08:20 Wednesday 7th August 2013
BBC Radio Cambridgeshire
[P]AUL STAINTON: It has emerged some ambulance crews in this region are sleeping in tents in Huntingdon in order to save cash. The workers are employed by private ambulance companies to cover shifts for the East of England Ambulance Service, and they say the £35 they’re being given for expenses makes it incredibly difficult to find accommodation. .. Denise Burke is from the Labour-led campaign group Act On Ambulances. She’s also Labour’s Parliamentary candidate for North Norfolk, and she’s with us this morning. Morning.
DENISE BURKE: Good morning Paul.
PAUL STAINTON: What’s your reaction to this?
DENISE BURKE: It’s quite unbelievable, and this is a much bigger issue than just some probably unqualified paramedics who work for a private ambulance ..
PAUL STAINTON: Well we don’t know that, do we? We don’t know they’re unqualified.
DENISE BURKE: No. No. But I mean the bigger issue is for East of England Ambulance Trust to even have to be commissioning with six different private ambulance companies to cover shifts is quite appalling. I think as most of your listeners will know East of England Ambulance Trust has been in some trouble for some time. And certainly with our Act On Ambulances campaign not only have we been trying to ensure that we get much much better response times, equally we’ve been asking the question why private ambulance companies are being used.
PAUL STAINTON: Can we really blame the East of England Ambulance Service over this though? because surely it’s to do with the working conditions at this private firm, isn’t it?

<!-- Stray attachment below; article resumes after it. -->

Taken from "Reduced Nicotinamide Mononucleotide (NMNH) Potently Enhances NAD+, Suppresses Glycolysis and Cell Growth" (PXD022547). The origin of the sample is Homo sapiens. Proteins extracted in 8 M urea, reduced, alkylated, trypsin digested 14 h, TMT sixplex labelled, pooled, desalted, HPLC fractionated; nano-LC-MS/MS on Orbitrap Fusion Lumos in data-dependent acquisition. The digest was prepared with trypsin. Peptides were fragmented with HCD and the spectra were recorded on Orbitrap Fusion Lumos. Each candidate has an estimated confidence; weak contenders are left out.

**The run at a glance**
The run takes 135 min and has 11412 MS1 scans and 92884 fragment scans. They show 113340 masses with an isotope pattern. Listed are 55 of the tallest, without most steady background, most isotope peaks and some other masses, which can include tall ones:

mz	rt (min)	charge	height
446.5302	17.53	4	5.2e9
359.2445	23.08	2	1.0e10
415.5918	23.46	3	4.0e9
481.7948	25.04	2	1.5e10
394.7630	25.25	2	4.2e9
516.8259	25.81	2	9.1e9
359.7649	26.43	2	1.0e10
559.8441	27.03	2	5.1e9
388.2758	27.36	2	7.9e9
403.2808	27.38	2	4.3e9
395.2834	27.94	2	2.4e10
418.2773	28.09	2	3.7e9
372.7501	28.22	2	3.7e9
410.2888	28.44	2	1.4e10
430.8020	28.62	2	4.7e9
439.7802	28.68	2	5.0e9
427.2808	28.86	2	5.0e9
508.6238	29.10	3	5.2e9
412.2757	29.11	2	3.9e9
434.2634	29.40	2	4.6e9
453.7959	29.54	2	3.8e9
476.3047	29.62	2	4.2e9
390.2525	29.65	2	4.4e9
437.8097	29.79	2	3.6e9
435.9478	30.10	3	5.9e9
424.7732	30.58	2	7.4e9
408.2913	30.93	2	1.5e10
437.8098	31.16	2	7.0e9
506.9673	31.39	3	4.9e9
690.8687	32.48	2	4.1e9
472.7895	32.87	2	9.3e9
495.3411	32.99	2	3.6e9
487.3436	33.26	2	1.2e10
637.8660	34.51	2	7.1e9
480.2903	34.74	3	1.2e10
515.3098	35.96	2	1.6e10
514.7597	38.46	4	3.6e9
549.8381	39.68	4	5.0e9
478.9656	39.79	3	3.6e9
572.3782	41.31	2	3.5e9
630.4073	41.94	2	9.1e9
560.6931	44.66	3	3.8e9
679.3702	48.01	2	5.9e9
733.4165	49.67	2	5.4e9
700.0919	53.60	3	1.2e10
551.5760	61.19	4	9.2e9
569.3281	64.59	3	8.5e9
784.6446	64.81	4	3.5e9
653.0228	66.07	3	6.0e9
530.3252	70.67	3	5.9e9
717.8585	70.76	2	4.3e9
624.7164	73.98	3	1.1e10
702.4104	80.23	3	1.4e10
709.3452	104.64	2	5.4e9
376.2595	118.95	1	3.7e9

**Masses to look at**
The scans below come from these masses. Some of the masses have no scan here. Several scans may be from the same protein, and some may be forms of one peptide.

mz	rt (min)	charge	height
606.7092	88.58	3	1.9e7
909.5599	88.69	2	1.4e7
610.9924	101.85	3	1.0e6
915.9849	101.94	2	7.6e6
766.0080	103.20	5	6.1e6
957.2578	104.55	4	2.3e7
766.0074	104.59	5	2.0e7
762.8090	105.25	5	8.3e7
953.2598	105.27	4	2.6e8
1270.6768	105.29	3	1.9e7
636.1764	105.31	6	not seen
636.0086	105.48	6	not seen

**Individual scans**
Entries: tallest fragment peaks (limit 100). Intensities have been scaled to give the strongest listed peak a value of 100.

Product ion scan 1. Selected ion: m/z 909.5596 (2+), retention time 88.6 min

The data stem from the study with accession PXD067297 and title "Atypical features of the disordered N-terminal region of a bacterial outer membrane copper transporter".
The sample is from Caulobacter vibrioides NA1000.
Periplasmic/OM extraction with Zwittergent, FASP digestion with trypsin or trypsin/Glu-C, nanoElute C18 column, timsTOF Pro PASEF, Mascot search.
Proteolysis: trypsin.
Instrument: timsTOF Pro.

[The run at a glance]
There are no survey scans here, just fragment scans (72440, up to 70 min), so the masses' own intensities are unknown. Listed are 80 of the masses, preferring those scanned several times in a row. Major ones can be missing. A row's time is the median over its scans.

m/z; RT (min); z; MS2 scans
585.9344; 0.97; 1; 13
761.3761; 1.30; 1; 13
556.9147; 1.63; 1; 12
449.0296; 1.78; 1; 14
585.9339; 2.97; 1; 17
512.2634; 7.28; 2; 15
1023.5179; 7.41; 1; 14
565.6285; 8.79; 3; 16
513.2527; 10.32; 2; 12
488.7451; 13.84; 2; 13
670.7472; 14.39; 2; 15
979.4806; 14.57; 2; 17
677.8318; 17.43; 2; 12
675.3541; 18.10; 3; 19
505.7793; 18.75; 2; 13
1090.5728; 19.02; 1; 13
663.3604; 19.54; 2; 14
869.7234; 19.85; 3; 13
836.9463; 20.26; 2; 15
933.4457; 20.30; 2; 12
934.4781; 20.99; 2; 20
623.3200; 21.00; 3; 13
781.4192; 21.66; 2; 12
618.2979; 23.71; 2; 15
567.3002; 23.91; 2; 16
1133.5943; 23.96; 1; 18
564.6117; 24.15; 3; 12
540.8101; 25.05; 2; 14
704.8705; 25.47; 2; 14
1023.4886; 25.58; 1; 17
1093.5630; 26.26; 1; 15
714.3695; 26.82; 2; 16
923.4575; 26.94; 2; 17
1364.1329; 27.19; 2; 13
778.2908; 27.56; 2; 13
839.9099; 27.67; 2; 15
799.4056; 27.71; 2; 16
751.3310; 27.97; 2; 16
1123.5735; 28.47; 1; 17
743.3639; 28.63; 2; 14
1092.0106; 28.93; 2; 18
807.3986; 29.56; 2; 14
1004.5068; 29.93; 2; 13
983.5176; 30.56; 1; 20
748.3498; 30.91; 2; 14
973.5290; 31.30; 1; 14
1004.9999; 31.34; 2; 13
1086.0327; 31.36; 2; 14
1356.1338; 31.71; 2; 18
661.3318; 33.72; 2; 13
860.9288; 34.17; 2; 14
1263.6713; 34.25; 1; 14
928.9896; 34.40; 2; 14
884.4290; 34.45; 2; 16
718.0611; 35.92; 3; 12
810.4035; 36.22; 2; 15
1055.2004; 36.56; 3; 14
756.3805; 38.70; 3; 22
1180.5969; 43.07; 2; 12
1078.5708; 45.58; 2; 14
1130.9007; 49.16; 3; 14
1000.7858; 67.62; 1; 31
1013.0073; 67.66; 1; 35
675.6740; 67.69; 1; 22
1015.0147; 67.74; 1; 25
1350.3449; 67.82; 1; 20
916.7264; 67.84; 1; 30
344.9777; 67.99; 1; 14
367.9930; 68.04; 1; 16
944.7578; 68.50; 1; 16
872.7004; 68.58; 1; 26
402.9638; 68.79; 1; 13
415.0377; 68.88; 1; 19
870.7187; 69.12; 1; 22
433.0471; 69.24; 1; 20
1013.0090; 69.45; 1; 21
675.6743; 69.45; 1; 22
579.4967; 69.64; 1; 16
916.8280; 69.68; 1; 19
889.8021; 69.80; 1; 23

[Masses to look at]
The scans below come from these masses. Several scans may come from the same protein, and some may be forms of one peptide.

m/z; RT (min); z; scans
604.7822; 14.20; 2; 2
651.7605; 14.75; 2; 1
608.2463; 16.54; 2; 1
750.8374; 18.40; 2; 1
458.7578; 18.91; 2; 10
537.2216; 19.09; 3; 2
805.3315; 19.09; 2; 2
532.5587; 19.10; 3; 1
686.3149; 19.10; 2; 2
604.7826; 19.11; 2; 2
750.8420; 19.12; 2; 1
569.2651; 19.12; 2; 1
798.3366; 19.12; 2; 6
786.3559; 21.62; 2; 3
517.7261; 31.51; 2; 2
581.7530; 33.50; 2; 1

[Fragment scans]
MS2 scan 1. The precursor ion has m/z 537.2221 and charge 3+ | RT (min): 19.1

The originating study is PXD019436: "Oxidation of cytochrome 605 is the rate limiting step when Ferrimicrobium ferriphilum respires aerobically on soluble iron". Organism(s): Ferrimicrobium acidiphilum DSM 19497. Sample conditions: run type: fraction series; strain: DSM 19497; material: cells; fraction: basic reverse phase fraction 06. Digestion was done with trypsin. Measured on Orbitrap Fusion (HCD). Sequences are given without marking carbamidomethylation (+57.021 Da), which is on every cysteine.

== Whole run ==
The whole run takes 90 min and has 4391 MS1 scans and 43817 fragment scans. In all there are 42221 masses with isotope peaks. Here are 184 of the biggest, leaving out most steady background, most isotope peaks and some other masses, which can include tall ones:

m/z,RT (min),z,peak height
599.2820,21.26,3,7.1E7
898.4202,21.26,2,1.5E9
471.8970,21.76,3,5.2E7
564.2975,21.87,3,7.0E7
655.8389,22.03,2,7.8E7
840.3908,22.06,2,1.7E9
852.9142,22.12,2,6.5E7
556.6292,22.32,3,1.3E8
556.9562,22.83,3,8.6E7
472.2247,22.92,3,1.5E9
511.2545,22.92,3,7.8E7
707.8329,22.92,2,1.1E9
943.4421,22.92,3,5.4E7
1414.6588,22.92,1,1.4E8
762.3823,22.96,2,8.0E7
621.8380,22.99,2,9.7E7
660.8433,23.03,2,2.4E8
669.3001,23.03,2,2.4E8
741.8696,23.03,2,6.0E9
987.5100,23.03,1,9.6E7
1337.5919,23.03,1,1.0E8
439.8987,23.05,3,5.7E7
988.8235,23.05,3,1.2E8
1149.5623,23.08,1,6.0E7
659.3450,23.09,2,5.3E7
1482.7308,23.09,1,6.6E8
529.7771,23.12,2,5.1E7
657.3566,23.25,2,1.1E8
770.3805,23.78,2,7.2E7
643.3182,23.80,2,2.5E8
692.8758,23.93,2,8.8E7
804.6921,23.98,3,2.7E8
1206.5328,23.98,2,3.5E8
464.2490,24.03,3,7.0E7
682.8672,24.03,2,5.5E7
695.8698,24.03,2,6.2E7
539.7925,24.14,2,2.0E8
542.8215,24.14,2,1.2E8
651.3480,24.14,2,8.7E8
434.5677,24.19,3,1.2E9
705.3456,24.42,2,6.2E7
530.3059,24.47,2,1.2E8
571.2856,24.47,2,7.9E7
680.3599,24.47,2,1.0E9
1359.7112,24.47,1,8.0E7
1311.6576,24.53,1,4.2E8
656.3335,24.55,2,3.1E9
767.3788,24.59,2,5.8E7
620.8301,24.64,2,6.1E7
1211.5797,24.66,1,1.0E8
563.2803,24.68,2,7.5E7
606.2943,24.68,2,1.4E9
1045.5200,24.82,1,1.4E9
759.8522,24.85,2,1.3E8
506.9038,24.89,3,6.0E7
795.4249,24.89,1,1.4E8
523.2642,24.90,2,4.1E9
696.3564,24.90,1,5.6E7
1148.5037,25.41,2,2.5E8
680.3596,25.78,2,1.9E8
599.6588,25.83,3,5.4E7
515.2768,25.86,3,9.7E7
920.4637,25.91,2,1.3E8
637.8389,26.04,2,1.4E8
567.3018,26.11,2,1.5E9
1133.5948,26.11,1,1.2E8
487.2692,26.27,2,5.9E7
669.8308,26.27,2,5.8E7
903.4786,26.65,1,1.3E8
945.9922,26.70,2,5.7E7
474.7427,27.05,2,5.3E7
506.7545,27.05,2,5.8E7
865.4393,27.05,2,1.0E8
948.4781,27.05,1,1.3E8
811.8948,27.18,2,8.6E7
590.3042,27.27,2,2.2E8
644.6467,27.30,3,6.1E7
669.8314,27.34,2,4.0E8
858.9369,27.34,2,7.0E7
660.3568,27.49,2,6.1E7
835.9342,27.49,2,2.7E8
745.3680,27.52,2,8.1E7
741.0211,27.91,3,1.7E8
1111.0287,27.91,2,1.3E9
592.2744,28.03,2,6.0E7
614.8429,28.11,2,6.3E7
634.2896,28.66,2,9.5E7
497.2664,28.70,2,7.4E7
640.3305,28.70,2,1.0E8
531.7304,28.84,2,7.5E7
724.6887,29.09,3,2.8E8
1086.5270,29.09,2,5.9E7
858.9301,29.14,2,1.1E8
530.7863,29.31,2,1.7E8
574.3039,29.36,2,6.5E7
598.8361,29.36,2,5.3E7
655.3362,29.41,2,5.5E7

DENISE BURKE: Well exactly. Obviously the bigger issue is why are they commissioning private ambulance firms and spending such vast amounts of money when it would be better spent, better targeted, on their own resources. But equally we have to question then the profits that these private ambulance companies are paying. And if as you’ve reported there that they’re only receiving just over ten pounds an hour, if these are qualified paramedics, this is appalling rates of pay, when what they’re expected then to do are to attend accidents or seriously ill patients. And I can quite understand why they’re probably having to stay in a tent.
PAUL STAINTON: Would it fill you with confidence if you’d had a major accident and somebody came to pick you up who’d been spending the night in a tent? It doesn’t exactly fill me with confidence.
DENISE BURKE: It doesn’t at all. And I think what is difficult to accept is that what we’ve tried to do is when we’ve had feedback from patients that have either been in an accident or have needed medical attention urgently at home, they’re not always aware that actually the crew that turns up are actually a private ambulance. That’s the last thing on your mind. You realise an ambulance has turned up. You realise that somebody in uniform has turned up. It’s not until sometimes afterwards do you realise that what’s attended is a private ambulance.
PAUL STAINTON: Is it acceptable I suppose is what I’m trying to get at that people providing healthcare in Cambridgeshire in whatever profession are living in a tent?
DENISE BURKE: Goodness no. It’s not at all. You also, let’s not forget about things like health and safety, sleep and whatever, health and safety wise what are the living, sleeping conditions, cleaning, washing facilities like? No, it’s rather worrying. And I think if East of England Ambulance Service has to commission private ambulance firms, then what it needs to do it needs to look at who it’s commissioning with, and it needs to dig down deeper to see the conditions, the terms and conditions, that those working paramedics are actually having to abide by.
PAUL STAINTON: The East of England Ambulance Service have issued a statement. They say “The quality of our service delivery is of utmost importance to us, so before working in partnership with us, private ambulance organisations must undergo a thorough Trust-accredited process and meet stringent criteria. Those who are employed by the private ambulance services are qualified to recognised NHS standards.”